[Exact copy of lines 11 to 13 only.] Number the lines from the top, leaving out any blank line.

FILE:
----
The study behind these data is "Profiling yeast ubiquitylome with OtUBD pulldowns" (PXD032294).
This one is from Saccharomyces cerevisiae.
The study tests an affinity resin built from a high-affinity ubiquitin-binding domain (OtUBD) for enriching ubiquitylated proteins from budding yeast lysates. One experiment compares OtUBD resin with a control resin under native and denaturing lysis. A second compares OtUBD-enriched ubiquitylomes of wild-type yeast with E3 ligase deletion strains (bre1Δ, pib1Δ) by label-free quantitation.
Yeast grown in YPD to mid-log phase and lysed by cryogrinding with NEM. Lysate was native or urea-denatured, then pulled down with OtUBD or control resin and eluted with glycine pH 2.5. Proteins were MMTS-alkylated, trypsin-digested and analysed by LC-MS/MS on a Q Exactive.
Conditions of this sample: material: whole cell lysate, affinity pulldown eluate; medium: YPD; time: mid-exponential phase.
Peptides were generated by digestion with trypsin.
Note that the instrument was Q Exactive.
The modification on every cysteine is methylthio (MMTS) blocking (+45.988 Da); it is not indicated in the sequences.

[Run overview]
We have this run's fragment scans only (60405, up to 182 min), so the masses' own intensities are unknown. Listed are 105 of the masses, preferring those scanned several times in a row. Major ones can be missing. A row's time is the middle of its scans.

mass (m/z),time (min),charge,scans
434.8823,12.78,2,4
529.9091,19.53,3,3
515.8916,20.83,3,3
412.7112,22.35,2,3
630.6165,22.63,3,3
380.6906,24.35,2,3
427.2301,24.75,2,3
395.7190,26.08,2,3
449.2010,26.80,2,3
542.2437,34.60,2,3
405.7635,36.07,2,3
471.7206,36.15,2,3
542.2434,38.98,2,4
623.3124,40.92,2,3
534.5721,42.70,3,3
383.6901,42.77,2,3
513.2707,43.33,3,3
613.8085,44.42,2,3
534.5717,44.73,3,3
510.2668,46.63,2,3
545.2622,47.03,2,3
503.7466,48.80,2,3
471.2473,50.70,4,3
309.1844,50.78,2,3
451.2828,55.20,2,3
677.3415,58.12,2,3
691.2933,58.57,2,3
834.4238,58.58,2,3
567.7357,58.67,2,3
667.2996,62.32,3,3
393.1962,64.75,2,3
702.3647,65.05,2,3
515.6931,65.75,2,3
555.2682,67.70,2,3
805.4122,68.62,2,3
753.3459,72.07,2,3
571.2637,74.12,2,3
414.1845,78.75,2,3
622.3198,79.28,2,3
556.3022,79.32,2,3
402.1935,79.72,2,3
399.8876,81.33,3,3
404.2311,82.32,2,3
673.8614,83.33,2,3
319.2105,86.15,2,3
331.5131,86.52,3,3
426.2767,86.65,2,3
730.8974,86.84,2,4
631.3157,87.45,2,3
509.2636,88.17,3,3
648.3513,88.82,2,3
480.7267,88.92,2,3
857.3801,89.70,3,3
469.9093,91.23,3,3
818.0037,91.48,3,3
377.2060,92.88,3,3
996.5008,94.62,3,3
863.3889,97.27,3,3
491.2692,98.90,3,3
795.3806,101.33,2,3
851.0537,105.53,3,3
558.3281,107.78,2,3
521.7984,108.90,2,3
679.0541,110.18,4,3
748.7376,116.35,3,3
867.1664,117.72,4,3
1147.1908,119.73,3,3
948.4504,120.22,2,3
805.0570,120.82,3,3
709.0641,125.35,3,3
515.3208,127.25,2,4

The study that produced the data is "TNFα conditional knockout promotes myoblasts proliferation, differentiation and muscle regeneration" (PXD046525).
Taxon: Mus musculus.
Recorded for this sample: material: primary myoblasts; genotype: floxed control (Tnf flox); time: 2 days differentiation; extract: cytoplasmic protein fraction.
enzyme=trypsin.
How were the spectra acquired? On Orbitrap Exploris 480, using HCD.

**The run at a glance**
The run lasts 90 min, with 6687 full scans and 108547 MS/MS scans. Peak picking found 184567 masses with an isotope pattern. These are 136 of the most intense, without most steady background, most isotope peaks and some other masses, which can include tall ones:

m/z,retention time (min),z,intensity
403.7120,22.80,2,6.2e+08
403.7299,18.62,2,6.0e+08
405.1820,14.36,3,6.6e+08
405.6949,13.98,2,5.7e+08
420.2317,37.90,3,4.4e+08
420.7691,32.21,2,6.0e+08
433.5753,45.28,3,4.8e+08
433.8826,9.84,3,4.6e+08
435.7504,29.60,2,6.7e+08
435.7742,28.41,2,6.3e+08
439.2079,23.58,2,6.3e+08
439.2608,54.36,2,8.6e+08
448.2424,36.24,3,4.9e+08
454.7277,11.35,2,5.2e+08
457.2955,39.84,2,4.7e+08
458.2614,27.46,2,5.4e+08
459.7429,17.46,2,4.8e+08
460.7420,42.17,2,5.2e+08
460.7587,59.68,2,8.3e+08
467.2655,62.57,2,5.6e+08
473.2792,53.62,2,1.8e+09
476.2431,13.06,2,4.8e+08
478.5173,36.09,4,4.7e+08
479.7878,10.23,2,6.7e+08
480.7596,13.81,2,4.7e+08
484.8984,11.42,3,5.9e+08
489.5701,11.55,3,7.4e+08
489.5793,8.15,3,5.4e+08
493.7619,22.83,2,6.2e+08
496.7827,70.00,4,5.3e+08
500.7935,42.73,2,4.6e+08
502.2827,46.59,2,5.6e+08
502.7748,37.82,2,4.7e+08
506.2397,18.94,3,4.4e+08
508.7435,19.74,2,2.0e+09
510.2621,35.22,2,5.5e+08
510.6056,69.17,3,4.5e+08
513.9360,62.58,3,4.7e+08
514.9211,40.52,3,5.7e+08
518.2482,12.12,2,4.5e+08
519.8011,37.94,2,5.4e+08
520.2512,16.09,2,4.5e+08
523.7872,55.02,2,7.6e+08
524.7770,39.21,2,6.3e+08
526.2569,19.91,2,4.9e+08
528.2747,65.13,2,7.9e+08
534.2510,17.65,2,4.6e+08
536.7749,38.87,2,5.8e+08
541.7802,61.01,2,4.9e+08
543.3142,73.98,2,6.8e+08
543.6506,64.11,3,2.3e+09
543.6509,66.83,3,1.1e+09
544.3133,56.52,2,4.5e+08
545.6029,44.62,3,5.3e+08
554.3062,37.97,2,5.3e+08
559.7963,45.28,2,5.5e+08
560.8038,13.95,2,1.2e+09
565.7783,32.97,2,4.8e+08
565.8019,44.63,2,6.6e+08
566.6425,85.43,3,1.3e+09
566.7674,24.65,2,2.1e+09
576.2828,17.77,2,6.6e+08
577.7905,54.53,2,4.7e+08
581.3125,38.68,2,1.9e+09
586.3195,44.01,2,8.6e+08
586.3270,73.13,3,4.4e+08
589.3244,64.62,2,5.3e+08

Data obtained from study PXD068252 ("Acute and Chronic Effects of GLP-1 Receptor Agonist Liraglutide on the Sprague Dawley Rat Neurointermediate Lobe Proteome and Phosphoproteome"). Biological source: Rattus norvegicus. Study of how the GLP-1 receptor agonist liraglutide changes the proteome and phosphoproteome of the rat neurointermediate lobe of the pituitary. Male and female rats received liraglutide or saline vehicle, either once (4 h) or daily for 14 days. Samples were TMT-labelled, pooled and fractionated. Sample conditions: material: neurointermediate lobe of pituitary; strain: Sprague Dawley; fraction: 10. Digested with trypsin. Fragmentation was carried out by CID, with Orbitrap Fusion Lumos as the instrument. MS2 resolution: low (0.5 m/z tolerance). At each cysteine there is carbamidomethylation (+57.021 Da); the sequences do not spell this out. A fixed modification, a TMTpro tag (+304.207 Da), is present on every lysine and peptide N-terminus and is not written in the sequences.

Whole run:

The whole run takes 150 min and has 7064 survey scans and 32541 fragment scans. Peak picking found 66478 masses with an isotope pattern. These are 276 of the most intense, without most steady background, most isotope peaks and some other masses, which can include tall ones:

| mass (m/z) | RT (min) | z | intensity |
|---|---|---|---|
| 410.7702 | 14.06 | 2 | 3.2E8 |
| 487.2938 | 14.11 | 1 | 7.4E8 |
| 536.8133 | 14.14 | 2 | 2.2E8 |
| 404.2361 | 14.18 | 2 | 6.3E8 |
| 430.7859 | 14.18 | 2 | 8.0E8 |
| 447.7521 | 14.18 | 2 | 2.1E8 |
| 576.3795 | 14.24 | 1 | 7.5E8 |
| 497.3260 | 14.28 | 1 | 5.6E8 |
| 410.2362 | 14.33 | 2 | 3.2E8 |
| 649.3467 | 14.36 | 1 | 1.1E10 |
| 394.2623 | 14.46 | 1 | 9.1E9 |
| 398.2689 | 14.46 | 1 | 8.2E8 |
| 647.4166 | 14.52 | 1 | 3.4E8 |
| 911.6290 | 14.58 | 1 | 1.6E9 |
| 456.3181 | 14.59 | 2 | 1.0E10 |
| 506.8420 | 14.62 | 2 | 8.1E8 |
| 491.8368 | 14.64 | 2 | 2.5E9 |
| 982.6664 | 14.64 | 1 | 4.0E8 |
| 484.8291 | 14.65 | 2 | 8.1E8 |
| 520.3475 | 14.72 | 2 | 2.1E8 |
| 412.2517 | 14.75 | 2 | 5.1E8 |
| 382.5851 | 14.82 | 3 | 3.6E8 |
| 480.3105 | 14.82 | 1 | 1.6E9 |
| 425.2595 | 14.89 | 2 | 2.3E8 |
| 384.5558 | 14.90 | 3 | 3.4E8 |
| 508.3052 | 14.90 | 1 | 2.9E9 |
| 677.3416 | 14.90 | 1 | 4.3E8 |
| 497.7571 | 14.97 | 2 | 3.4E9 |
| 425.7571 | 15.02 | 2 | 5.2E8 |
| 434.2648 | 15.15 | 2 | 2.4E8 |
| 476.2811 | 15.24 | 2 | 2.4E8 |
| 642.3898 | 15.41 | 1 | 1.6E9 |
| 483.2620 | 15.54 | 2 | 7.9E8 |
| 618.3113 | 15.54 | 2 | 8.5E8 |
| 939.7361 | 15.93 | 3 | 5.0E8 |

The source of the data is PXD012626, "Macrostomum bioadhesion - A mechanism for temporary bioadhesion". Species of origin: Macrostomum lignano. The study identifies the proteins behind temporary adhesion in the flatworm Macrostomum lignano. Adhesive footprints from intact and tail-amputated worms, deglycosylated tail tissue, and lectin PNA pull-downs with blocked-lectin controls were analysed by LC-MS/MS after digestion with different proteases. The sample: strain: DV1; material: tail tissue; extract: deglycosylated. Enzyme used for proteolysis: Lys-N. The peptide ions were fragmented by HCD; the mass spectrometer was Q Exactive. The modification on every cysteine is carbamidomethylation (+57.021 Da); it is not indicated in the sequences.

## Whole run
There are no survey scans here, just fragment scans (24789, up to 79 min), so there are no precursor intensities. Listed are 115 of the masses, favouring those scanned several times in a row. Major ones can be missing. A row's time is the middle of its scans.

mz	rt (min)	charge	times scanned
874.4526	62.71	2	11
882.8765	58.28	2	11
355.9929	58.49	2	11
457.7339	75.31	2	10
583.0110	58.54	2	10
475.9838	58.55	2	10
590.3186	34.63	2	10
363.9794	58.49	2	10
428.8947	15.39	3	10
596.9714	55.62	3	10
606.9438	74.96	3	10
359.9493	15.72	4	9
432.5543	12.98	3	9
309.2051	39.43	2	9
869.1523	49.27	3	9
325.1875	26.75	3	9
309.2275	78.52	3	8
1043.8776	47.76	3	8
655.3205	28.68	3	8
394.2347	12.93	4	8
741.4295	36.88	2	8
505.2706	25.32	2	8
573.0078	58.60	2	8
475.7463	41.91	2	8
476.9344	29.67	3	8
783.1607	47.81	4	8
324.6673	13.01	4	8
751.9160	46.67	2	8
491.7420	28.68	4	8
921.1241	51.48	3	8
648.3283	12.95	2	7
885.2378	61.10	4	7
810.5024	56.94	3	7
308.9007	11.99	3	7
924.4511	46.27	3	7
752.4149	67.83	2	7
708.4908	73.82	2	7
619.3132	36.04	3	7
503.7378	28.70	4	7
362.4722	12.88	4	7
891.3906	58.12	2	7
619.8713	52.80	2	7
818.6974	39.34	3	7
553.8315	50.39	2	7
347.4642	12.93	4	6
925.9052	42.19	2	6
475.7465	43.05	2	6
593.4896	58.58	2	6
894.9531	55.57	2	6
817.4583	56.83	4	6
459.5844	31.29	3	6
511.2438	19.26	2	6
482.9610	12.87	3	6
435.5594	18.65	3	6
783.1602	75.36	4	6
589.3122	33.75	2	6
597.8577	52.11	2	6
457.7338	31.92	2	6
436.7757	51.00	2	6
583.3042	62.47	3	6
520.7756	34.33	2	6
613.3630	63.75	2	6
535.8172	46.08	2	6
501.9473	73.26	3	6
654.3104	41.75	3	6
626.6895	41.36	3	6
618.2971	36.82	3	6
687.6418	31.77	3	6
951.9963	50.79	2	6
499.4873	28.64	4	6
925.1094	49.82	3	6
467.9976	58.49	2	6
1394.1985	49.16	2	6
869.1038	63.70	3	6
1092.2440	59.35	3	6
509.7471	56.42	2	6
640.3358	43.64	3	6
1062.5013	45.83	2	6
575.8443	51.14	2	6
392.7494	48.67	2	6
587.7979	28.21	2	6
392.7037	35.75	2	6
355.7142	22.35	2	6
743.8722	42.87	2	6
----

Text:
mass (m/z),time (min),charge,scans
434.8823,12.78,2,4
529.9091,19.53,3,3